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CNN reporter: Network censored footage of Iraq ‘war crime’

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A former CNN Iraq correspondent suffering from post-traumatic stress disorder says his employers wouldn’t run footage he filmed of what he describes as a war crime by US troops, an Australian news source reports.

Michael Ware, who covered Iraq for CNN from 2006 until last year, describes the incident as “a small war crime, if there is such a thing.”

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In 2007, Ware was with a group of US soldiers in a remote village in Iraq that was under the control of al Qaeda militants. Ware says there was a teenage boy in the street carrying a weapon for protection.

‘‘(The boy) approached the house we were in and the (US) soldiers who were watching our backs, one of them put a bullet right in the back of his head. Unfortunately it didn’t kill him,’’ Ware told the Australian Broadcasting Corporation, as quoted at the Brisbane Times.

Ware said his footage of the incident was deemed “too graphic” by CNN bosses to be placed on the air.

The Brisbane Times quotes Ware:

We all spent the next 20 minutes listening to his tortured breath as he died.

I had this moment … that I realized despite what was happening to this man in front of me, I’d been more concerned with the composition of my (photo) shot than I was with any attempt to either save him or at the very, very least ease his passing.

I indeed had been indifferent as the soldiers around me whose indifference I was attempting to capture.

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Ware became “obsessed” with the footage of the incident, playing it repeatedly, said John Martinkus, a journalism teacher at the University of Tasmania and a friend of Ware’s.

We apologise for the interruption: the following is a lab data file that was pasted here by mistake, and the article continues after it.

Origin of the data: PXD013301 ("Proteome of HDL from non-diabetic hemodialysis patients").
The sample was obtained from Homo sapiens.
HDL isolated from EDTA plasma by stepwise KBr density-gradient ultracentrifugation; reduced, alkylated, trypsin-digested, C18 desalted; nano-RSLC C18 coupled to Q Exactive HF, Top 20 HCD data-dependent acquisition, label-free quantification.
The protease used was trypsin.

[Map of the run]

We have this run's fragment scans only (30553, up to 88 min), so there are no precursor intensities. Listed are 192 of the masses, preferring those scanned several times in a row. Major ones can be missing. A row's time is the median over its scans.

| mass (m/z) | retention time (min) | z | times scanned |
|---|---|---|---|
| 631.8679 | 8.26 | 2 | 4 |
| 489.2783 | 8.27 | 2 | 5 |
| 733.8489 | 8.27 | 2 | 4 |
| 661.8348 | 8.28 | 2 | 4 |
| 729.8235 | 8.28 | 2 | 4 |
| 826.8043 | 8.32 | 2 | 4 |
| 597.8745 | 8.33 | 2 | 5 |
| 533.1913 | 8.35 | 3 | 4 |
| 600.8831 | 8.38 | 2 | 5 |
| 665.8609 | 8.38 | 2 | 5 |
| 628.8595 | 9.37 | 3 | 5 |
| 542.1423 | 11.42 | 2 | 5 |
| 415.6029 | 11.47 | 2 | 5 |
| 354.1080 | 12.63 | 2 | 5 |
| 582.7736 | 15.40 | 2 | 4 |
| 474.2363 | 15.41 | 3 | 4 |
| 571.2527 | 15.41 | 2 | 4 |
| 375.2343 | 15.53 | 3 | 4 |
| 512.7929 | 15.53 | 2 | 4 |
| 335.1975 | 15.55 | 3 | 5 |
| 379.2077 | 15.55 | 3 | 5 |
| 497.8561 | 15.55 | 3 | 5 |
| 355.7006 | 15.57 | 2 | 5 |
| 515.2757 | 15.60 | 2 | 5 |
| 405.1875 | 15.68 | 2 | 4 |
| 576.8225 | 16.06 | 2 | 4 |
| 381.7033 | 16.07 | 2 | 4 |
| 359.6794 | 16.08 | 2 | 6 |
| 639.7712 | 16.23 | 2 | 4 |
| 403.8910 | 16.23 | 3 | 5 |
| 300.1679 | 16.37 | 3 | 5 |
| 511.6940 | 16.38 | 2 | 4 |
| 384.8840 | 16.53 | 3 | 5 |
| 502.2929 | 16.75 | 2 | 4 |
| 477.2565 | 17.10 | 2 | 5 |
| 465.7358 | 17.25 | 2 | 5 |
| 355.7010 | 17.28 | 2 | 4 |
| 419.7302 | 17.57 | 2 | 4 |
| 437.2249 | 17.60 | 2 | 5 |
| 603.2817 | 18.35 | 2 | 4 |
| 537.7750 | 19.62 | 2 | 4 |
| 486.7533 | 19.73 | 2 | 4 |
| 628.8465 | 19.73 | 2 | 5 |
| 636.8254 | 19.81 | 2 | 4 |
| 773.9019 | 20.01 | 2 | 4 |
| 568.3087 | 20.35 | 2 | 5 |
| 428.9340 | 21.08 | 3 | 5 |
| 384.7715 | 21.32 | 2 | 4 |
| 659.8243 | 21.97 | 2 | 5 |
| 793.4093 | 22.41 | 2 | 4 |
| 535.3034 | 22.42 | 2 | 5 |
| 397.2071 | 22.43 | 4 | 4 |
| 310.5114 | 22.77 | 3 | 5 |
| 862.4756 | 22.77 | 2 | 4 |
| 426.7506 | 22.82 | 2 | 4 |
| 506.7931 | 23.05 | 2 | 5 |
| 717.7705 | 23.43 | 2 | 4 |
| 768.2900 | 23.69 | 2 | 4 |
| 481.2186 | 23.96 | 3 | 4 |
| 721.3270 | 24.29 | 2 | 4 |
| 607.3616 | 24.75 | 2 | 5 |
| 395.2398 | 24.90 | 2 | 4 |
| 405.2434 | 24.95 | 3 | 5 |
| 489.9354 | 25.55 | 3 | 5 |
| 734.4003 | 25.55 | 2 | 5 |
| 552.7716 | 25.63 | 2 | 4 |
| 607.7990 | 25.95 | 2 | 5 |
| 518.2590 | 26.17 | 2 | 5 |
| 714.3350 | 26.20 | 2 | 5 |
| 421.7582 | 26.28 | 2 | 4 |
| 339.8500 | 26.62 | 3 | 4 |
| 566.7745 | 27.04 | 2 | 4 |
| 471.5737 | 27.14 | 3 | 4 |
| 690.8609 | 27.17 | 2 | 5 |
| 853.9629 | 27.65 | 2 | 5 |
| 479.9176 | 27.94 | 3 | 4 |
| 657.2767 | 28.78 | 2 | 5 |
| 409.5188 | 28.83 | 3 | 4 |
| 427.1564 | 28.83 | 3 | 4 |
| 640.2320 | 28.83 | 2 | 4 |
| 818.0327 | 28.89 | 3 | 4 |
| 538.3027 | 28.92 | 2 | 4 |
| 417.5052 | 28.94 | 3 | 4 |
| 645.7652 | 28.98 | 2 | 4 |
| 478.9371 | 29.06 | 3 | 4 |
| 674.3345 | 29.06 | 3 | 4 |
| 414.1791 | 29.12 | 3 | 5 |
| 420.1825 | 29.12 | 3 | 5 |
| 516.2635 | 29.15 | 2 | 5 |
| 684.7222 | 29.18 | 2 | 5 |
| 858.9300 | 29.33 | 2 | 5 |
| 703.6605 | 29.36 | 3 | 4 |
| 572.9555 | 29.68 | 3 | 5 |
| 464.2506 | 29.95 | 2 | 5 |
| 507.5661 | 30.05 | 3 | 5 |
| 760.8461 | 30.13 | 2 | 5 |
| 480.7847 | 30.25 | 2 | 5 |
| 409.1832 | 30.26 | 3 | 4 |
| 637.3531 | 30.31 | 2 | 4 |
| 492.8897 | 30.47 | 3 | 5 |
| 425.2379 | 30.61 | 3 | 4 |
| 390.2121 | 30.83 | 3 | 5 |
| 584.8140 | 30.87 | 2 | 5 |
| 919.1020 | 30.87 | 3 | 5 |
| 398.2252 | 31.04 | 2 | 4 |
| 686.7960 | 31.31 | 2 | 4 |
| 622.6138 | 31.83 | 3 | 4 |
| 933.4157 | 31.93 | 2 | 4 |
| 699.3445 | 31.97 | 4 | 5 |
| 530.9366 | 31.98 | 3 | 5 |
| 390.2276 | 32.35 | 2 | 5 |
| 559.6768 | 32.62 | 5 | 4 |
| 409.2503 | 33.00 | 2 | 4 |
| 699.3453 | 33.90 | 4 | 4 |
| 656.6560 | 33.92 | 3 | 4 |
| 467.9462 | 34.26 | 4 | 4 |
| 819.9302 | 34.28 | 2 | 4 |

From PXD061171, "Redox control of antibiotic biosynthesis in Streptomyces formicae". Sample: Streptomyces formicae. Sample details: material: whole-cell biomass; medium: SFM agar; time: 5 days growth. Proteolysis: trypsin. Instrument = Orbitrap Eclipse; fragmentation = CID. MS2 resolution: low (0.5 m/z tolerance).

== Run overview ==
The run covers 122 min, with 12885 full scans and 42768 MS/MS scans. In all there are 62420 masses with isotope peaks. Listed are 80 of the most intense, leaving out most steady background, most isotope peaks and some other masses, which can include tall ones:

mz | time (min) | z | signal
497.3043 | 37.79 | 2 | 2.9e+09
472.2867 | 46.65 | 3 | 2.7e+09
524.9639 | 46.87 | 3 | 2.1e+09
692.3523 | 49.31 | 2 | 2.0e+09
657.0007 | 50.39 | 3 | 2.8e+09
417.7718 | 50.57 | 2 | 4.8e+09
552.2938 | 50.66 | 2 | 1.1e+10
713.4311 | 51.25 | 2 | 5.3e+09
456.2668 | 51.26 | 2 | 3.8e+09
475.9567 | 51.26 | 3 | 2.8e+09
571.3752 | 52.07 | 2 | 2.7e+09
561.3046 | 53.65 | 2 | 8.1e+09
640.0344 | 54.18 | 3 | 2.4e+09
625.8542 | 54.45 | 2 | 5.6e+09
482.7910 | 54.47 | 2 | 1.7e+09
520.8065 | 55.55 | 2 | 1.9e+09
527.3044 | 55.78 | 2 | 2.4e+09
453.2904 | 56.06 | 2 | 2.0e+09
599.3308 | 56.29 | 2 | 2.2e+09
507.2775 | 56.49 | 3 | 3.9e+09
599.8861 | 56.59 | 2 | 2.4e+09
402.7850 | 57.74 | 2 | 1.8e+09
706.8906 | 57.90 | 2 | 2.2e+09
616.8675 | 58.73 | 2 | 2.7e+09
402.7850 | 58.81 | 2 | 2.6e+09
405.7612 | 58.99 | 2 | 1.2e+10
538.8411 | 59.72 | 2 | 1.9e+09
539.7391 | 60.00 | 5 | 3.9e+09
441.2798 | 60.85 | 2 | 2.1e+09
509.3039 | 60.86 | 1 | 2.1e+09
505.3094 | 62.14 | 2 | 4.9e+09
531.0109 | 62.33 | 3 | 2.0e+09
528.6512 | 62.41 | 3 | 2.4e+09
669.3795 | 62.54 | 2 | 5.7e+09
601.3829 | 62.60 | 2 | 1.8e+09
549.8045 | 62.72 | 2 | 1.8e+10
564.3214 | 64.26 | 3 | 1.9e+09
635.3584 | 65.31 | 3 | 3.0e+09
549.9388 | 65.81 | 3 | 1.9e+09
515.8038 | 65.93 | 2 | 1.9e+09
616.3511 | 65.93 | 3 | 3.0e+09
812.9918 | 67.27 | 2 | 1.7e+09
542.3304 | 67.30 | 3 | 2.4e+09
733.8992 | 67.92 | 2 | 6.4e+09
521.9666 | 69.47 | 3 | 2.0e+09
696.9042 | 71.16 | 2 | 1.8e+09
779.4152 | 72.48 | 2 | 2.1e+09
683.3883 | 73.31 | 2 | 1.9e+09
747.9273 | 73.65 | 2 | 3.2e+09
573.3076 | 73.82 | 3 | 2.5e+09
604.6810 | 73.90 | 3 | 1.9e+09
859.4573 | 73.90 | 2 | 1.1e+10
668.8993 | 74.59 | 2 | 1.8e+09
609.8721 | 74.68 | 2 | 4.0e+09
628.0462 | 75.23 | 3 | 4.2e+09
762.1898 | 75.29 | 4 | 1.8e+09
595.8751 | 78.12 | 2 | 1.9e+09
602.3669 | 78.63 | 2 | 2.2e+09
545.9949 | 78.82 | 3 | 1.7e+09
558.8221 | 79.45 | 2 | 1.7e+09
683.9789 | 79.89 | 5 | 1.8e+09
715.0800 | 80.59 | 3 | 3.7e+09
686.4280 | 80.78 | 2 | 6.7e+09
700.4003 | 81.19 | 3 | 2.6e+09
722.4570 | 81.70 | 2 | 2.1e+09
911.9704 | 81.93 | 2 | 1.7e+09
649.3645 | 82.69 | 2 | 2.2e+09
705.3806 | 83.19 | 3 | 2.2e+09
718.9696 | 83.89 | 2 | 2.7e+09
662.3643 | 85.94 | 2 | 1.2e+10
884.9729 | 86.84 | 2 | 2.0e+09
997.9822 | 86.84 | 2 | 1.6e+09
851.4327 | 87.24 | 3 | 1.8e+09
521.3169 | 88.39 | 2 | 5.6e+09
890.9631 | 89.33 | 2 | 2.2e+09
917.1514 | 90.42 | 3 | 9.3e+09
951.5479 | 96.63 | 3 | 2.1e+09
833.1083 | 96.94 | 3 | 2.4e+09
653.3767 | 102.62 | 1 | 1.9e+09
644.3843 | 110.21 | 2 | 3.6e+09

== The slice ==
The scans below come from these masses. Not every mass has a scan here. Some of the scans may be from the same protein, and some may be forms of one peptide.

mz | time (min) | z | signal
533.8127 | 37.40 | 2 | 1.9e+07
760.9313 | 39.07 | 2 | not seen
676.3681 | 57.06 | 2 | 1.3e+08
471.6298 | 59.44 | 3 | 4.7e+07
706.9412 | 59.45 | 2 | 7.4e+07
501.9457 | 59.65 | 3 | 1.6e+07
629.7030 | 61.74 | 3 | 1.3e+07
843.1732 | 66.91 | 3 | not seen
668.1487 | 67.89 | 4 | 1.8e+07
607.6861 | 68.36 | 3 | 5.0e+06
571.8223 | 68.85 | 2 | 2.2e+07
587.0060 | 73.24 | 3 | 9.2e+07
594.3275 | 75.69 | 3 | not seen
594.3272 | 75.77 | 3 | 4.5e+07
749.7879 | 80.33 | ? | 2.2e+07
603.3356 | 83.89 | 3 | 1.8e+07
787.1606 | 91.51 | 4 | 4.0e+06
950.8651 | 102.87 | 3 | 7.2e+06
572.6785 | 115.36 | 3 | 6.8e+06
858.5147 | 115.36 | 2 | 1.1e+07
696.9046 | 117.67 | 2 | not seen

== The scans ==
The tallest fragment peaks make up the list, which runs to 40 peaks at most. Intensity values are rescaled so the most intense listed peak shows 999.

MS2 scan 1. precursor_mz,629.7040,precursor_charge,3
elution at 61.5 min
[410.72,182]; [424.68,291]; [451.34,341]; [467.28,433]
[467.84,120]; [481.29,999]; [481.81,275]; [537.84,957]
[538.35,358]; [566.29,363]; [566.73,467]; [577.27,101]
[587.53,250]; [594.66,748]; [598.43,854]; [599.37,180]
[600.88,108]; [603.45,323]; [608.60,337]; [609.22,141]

“Part of him was like, ‘How could I just stand by and watch that happen?’ It was a really horrible, stark moral choice that he faced and he still wrestles with that,’’ Martinkus said.

Ware says the footage belongs to CNN and he can’t release it himself.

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The Australian citizen returned to his native Brisbane last December to recover from the trauma of nearly a decade in war zones (he covered the wars in Iraq and Afghanistan for Time prior to moving to CNN.)

Members of his family say he suffers from post-traumatic stress disorder and endures “nightmares, flashbacks, insomnia and mood swings,” according to the Brisbane Times.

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Ware was reportedly kidnapped during his stint as a war correspondent. In the incident, recounted at Men’s Journal, he was grabbed by followers of the al Qaeda warlord Abu Musab al-Zarqawi:

They dragged Ware into an anonymous building in Baghdad, hung up a banner, and were preparing to tape his execution with his own camera — until an Iraqi friend of his, a former Baathist, insisted they spare his life. “I didn’t leave my hotel room for three days after that,” he said. “I was nauseated for weeks.”

Ware thus became “the only Westerner to be captured and later released by Al Qaeda in Iraq,” reports ABC in Australia.